Note: To assure completion of the Quintero Golf and Country Club in Arizona by Gary McClung and his related companies (Developers/Applicants), Hillcrest Bank (Issuer) lent more than USD 50 million to Developers/Applicants and also issued standby LCs in favor of Quintero Community Association, Inc. and others (Investors/Beneficiaries) who also invested in the property development undertaken. When the development failed, Developers/Applicants requested that Issuer cancel the LCs, which it did.

Investors/Beneficiaries sued Issuer and its Board of Directors (Board), alleging that it had conspired to conceal the development's financial condition and thereby improperly induced Investors/Beneficiaries to invest in the venture, asserting sixteen counts including breach of contract, breach of fiduciary duty, fraud, negligence, conspiracy, aiding and abetting, conversion, and intentional interference with business relationships. Issuer and Board moved to dismiss for failure to state a claim. The United States District Court for the Western District of Missouri, Western Division, Kays, J., granted the motion with respect to fourteen of the counts, and denied the motion with respect to the remaining two, including an LC claim for breach of contract.

Investors/Beneficiaries alleged that the cancellation of the LCs by Issuer amounted to a breach of fiduciary duty, tortious interference with Investors/Beneficiaries' contractual relationship with Developers, breach of contract, and negligence. Issuer also averred that Board aided and abetted Issuer in executing the alleged misconduct.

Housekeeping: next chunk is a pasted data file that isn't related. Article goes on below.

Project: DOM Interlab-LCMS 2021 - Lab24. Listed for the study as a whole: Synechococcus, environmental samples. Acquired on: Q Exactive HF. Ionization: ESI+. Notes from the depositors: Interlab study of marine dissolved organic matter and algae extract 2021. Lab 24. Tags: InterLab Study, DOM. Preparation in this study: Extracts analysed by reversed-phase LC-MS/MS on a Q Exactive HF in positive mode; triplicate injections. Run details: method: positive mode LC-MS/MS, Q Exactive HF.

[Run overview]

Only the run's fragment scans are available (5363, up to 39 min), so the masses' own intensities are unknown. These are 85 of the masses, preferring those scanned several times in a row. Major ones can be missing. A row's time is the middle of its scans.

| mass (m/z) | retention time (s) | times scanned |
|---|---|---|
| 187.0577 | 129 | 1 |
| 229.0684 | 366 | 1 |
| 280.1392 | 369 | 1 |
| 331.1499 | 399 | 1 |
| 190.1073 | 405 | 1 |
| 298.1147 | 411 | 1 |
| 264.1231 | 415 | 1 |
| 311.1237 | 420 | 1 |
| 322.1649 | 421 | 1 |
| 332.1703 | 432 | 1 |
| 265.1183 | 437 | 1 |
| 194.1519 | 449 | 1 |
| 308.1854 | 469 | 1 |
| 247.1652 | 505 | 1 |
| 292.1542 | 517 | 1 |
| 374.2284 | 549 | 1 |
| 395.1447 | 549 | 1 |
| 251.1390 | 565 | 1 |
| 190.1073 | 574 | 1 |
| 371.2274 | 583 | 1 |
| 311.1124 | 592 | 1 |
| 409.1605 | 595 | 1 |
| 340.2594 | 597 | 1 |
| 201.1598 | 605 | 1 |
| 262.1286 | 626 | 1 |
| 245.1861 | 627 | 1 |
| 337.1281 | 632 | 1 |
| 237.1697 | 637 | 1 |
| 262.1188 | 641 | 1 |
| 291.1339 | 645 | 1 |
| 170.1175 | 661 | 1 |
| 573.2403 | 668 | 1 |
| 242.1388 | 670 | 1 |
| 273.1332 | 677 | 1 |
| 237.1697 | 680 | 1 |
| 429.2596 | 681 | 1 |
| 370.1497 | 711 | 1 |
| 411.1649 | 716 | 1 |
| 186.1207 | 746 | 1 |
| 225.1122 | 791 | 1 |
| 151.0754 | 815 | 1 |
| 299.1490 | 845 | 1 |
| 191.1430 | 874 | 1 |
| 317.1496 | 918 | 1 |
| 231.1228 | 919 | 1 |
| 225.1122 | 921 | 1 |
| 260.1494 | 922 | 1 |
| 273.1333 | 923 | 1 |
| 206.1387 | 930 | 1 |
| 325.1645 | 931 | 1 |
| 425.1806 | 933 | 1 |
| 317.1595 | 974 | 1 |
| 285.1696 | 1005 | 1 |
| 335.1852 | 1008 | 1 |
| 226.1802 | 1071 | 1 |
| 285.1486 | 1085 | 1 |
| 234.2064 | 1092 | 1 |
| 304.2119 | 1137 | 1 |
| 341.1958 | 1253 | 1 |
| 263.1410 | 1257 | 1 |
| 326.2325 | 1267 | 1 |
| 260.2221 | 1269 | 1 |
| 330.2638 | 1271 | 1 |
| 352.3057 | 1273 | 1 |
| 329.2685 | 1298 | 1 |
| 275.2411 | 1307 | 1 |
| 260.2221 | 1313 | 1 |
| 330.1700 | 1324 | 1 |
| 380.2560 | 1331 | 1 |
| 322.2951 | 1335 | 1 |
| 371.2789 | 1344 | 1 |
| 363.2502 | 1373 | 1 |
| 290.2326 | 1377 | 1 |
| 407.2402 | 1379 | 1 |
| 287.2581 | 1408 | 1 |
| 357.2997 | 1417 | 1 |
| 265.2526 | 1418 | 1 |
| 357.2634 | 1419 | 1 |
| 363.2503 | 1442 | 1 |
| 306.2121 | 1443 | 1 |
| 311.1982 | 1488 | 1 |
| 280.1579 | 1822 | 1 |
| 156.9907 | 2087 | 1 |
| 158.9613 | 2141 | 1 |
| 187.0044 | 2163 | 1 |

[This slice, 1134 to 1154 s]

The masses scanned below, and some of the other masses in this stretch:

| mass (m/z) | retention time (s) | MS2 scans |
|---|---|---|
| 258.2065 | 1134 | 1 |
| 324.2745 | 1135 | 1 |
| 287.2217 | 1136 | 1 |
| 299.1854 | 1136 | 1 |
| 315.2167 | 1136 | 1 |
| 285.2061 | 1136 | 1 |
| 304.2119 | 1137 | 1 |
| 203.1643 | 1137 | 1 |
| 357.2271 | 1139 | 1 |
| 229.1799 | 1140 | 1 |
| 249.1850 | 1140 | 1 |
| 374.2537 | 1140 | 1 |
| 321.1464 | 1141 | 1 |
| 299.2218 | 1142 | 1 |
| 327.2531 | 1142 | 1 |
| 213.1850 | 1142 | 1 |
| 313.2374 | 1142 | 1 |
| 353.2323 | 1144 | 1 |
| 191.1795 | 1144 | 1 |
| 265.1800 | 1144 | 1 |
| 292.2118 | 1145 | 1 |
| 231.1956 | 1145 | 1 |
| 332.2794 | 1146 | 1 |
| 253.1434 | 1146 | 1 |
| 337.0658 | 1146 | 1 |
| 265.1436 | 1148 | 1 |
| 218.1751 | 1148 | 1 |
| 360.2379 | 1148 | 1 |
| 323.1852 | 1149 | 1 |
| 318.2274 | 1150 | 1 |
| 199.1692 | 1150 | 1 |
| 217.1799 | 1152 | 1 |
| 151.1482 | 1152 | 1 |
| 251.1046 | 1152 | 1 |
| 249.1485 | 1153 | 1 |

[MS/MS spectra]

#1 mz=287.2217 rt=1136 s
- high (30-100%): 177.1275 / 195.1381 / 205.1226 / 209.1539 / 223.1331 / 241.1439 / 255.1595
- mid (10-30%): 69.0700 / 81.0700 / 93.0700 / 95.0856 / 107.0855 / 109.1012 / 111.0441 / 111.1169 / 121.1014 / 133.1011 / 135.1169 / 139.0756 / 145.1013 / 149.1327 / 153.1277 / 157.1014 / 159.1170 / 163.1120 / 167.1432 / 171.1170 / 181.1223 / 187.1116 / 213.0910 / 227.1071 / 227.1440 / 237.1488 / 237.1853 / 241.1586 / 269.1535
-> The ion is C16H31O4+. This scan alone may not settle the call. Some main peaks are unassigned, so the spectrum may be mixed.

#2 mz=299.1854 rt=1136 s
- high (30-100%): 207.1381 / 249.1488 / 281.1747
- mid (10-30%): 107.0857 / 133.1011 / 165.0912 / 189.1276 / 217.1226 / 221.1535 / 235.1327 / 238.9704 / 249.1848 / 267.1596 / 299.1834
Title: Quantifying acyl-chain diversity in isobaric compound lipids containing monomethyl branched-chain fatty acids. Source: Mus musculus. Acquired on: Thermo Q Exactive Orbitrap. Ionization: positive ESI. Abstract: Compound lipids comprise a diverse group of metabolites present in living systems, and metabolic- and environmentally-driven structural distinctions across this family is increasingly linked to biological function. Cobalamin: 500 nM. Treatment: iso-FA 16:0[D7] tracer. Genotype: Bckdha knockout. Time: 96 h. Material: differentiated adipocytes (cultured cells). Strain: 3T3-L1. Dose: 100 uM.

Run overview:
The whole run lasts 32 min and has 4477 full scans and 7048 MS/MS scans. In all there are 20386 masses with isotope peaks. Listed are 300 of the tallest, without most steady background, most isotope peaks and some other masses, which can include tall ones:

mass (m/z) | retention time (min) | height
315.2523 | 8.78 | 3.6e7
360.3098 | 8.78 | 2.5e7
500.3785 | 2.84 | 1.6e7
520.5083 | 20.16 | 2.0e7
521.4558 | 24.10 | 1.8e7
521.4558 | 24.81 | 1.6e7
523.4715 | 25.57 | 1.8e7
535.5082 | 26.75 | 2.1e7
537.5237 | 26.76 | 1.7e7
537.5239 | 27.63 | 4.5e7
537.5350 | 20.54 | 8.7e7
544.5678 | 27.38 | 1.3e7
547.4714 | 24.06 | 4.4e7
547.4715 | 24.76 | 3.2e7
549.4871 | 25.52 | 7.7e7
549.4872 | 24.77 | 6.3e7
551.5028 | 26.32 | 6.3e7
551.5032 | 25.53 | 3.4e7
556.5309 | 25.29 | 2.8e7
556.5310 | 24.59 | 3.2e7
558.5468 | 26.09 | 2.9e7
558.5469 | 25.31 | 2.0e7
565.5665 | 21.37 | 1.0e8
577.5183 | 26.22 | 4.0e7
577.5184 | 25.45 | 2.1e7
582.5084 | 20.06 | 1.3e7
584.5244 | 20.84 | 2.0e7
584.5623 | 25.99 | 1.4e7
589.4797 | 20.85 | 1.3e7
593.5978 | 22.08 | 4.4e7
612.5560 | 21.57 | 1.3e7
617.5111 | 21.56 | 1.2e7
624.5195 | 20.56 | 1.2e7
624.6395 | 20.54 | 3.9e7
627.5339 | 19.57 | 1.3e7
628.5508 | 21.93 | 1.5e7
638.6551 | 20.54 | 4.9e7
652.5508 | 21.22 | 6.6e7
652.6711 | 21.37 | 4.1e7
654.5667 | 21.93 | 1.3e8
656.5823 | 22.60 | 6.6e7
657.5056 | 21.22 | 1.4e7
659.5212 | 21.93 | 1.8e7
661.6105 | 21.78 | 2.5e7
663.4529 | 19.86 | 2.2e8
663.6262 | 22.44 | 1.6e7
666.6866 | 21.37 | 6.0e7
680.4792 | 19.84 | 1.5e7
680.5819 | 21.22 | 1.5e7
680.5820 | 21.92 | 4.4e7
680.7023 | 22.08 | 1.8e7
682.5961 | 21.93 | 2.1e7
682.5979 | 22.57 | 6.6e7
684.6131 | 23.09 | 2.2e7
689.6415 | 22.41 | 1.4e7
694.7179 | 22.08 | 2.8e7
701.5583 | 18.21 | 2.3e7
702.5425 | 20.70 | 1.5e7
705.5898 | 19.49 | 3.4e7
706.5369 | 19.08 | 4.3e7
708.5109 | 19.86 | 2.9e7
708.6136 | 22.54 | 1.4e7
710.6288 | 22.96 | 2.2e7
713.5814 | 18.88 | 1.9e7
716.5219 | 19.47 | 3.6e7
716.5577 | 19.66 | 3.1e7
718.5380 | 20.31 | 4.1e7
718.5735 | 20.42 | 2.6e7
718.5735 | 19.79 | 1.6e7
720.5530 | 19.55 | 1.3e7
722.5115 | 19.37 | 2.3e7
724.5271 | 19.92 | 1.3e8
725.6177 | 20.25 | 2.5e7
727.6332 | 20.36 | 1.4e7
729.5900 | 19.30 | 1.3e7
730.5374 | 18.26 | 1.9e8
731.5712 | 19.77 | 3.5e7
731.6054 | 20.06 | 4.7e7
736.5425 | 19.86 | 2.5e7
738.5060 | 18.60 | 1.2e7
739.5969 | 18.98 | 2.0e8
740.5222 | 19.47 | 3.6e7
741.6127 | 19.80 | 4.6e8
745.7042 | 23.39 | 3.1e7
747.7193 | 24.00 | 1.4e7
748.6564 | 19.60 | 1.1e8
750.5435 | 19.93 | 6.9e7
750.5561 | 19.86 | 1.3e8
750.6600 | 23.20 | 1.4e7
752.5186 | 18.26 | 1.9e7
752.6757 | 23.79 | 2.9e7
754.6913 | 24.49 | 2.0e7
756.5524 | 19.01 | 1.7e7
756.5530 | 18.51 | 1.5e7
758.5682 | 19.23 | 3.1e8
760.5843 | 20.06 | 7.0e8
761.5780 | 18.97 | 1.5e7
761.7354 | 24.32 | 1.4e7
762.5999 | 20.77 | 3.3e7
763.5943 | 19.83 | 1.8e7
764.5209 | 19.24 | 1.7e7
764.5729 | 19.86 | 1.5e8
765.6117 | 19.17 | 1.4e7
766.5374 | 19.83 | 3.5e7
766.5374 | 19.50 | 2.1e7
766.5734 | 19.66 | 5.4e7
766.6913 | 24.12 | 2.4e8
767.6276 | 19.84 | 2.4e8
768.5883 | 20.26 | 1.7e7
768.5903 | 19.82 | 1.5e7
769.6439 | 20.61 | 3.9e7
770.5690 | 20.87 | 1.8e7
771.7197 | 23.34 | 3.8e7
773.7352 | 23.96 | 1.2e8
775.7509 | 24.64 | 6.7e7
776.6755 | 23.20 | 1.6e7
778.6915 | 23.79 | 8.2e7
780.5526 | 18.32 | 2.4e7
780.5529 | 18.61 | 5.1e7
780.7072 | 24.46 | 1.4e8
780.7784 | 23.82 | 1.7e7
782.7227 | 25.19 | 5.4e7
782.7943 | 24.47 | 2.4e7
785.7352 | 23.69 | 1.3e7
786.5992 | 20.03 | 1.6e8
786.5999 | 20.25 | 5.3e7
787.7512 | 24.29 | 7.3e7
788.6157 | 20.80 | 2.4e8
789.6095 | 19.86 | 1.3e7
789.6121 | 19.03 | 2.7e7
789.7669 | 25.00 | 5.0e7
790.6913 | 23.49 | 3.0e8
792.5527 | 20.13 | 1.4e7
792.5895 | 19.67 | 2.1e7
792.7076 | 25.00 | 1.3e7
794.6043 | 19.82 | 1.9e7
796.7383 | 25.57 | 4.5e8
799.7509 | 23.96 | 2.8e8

In dismissing all but one of the LC-related claims, the Judge ruled that Issuer's status as issuer did not impose on it a fiduciary duty and that Investors/ Beneficiaries' "confusing and garbled" complaint made mere conclusory allegations that did not amount to cognizable claims. The Judge did conclude, however, that alleging the existence of a contractual LC relationship, a failure to perform issuer's duties, and resulting damages is enough to maintain a breach of contract claim and denied Issuer and Board's motion to dismiss with regard to this claim.

Comment: Since Hillcrest Bank is insolvent, due in part, no doubt, to its improvident investments, the U.S. Federal Deposit Insurance Corporation (FDIC) is acting in the capacity of receiver. The FDIC has consistently insisted that it is able to cancel outstanding LCs issued by failed banks with impunity.



The views expressed in this Case Summary are those of the Institute of International Banking Law and Practice and not necessarily those of ICC or the other partners in DC-PRO.